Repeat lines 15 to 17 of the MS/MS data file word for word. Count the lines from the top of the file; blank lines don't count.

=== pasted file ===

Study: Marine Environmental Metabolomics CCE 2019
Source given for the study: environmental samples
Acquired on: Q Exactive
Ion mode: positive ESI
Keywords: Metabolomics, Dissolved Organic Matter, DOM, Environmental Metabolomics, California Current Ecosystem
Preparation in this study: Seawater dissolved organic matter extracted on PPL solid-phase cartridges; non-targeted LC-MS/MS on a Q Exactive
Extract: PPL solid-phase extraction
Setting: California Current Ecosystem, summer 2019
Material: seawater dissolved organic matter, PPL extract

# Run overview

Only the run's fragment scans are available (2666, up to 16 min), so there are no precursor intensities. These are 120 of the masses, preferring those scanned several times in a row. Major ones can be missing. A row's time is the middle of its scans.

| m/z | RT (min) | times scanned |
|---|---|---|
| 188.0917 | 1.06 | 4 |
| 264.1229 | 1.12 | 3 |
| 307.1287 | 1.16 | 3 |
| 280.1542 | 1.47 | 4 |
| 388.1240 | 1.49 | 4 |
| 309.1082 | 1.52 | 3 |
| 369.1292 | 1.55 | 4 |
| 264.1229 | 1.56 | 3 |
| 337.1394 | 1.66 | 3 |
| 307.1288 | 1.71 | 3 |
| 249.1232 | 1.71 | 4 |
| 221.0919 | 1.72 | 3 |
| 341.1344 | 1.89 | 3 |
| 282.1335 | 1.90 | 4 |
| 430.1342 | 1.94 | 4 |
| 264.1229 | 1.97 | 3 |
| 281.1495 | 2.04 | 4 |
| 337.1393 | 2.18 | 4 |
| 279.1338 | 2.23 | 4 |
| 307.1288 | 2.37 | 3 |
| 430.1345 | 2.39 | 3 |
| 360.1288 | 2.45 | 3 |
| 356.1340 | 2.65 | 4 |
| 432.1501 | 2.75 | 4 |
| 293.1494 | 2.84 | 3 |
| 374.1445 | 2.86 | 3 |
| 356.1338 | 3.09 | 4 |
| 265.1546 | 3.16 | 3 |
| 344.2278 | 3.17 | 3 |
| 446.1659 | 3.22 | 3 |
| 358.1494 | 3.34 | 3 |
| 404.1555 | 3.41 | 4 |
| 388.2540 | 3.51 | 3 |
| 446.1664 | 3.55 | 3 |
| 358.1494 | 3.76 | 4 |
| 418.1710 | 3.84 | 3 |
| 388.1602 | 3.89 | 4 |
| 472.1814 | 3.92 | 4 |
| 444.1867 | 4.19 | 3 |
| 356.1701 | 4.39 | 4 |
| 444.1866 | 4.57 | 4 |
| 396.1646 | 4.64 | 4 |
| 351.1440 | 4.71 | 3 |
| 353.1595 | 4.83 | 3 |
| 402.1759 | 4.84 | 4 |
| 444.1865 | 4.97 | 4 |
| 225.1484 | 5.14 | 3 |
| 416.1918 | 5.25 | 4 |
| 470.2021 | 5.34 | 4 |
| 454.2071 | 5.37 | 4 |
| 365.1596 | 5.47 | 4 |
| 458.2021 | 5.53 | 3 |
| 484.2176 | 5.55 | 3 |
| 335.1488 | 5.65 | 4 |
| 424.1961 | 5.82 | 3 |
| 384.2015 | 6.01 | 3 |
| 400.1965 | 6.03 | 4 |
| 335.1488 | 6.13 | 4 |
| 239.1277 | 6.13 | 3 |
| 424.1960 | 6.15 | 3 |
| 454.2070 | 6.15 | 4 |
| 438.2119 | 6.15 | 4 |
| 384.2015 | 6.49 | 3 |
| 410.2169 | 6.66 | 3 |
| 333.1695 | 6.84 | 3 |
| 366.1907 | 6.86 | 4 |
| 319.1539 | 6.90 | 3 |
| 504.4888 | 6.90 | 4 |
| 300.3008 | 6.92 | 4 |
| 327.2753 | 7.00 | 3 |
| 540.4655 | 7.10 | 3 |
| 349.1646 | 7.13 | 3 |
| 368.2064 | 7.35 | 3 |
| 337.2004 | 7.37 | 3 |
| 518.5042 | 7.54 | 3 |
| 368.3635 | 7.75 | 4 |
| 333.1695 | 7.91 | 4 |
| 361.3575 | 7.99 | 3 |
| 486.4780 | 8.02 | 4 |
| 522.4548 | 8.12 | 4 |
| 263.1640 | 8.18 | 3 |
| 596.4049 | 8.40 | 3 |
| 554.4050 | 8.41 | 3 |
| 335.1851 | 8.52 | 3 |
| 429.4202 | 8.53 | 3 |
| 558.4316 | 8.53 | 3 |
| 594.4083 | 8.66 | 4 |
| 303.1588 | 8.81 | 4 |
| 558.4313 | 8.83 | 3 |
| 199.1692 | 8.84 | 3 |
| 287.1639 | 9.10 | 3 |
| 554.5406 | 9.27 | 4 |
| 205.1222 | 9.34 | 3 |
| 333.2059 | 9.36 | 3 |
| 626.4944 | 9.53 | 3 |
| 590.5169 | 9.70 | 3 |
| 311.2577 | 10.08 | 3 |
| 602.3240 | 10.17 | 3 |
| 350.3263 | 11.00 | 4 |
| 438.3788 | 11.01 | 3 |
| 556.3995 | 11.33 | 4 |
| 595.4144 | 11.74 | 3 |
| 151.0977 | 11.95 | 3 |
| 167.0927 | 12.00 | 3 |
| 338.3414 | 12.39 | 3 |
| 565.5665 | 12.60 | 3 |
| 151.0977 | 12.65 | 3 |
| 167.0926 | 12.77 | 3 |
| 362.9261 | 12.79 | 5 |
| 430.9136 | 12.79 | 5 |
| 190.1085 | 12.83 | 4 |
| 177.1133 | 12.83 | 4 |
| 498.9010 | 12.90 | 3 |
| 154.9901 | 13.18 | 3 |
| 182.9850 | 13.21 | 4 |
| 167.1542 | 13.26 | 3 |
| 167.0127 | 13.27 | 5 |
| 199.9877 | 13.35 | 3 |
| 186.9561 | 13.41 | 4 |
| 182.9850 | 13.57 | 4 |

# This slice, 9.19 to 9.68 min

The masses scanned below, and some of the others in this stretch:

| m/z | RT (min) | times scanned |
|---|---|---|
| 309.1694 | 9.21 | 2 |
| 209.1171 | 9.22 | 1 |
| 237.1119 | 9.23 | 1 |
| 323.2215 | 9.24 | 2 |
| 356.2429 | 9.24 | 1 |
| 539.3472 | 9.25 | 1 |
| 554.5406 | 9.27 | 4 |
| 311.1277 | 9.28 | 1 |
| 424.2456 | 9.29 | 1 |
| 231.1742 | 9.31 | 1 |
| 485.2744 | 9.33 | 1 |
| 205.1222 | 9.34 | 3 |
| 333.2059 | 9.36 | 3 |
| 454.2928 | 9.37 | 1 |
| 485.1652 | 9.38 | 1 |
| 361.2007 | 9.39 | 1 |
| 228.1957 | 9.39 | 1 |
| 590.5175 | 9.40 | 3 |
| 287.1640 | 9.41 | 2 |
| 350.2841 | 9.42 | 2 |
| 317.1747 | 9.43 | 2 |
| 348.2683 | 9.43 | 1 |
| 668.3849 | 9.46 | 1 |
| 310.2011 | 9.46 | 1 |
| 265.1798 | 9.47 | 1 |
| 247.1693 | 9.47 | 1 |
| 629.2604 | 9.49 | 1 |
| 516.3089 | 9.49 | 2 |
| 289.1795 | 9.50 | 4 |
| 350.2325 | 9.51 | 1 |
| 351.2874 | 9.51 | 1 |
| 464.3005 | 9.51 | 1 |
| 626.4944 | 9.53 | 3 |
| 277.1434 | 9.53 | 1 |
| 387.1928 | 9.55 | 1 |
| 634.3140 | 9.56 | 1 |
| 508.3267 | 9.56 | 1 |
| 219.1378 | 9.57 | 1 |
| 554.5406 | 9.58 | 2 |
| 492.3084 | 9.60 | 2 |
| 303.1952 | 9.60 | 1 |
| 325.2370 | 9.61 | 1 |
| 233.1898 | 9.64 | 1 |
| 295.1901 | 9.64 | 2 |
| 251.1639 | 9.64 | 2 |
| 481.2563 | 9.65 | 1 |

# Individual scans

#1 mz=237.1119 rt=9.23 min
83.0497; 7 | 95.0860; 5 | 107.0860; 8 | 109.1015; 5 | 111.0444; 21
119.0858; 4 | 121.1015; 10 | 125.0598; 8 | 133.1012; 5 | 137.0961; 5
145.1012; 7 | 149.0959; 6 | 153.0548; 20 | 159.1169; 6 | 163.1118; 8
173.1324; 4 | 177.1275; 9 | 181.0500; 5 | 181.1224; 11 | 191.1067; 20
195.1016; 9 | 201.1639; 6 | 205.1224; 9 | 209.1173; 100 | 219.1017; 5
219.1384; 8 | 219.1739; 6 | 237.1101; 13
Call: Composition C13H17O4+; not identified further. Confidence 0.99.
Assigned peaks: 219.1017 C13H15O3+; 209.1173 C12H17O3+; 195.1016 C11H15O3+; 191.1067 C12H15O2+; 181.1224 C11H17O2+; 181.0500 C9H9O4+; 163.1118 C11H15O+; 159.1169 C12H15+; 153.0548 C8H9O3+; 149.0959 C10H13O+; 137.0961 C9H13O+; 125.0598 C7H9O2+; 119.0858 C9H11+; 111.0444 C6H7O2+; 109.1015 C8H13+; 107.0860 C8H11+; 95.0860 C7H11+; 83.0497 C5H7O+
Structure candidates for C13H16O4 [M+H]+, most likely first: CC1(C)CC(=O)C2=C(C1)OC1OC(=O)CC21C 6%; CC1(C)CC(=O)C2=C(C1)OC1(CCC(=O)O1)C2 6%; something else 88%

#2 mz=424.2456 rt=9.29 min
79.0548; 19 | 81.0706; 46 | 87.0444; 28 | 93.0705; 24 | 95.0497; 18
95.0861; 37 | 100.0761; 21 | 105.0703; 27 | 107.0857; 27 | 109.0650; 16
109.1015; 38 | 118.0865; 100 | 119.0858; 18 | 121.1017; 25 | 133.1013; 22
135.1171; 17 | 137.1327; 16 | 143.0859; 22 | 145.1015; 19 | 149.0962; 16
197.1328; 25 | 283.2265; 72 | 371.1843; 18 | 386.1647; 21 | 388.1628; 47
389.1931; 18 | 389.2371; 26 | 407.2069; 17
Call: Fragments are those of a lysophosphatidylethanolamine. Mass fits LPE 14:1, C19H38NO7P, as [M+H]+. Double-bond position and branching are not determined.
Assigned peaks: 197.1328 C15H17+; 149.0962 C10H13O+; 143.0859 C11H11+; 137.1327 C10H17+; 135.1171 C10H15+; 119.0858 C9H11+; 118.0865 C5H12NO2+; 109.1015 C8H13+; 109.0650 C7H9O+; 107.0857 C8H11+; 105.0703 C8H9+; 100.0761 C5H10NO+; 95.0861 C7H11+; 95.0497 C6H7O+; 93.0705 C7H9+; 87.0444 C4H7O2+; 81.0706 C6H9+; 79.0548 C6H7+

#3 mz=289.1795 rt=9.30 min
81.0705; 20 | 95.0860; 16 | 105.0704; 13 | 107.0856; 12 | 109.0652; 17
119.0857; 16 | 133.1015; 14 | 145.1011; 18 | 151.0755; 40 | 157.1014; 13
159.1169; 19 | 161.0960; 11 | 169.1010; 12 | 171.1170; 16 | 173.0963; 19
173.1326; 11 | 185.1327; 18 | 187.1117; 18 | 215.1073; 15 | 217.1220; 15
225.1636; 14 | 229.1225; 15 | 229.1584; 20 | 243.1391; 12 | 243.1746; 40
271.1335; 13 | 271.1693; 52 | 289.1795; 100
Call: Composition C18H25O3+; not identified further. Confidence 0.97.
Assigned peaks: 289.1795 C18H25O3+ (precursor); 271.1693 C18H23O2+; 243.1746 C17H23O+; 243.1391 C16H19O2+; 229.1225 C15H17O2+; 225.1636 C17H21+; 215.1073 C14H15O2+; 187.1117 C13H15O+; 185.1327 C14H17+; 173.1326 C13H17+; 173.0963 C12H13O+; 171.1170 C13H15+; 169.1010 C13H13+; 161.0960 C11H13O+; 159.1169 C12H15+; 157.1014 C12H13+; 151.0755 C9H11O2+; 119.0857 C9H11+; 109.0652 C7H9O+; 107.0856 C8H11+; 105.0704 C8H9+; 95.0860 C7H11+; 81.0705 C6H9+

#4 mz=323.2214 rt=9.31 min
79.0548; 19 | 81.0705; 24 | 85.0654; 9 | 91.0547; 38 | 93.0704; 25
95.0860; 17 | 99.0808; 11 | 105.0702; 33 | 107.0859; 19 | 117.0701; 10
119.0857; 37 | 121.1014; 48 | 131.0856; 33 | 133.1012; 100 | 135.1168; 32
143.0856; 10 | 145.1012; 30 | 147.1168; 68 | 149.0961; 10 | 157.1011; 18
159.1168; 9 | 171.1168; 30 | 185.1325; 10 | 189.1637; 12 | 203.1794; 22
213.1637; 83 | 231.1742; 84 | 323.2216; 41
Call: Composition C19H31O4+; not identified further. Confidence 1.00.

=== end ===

| 264.1229 | 1.12 | 3 |
| 307.1287 | 1.16 | 3 |
| 280.1542 | 1.47 | 4 |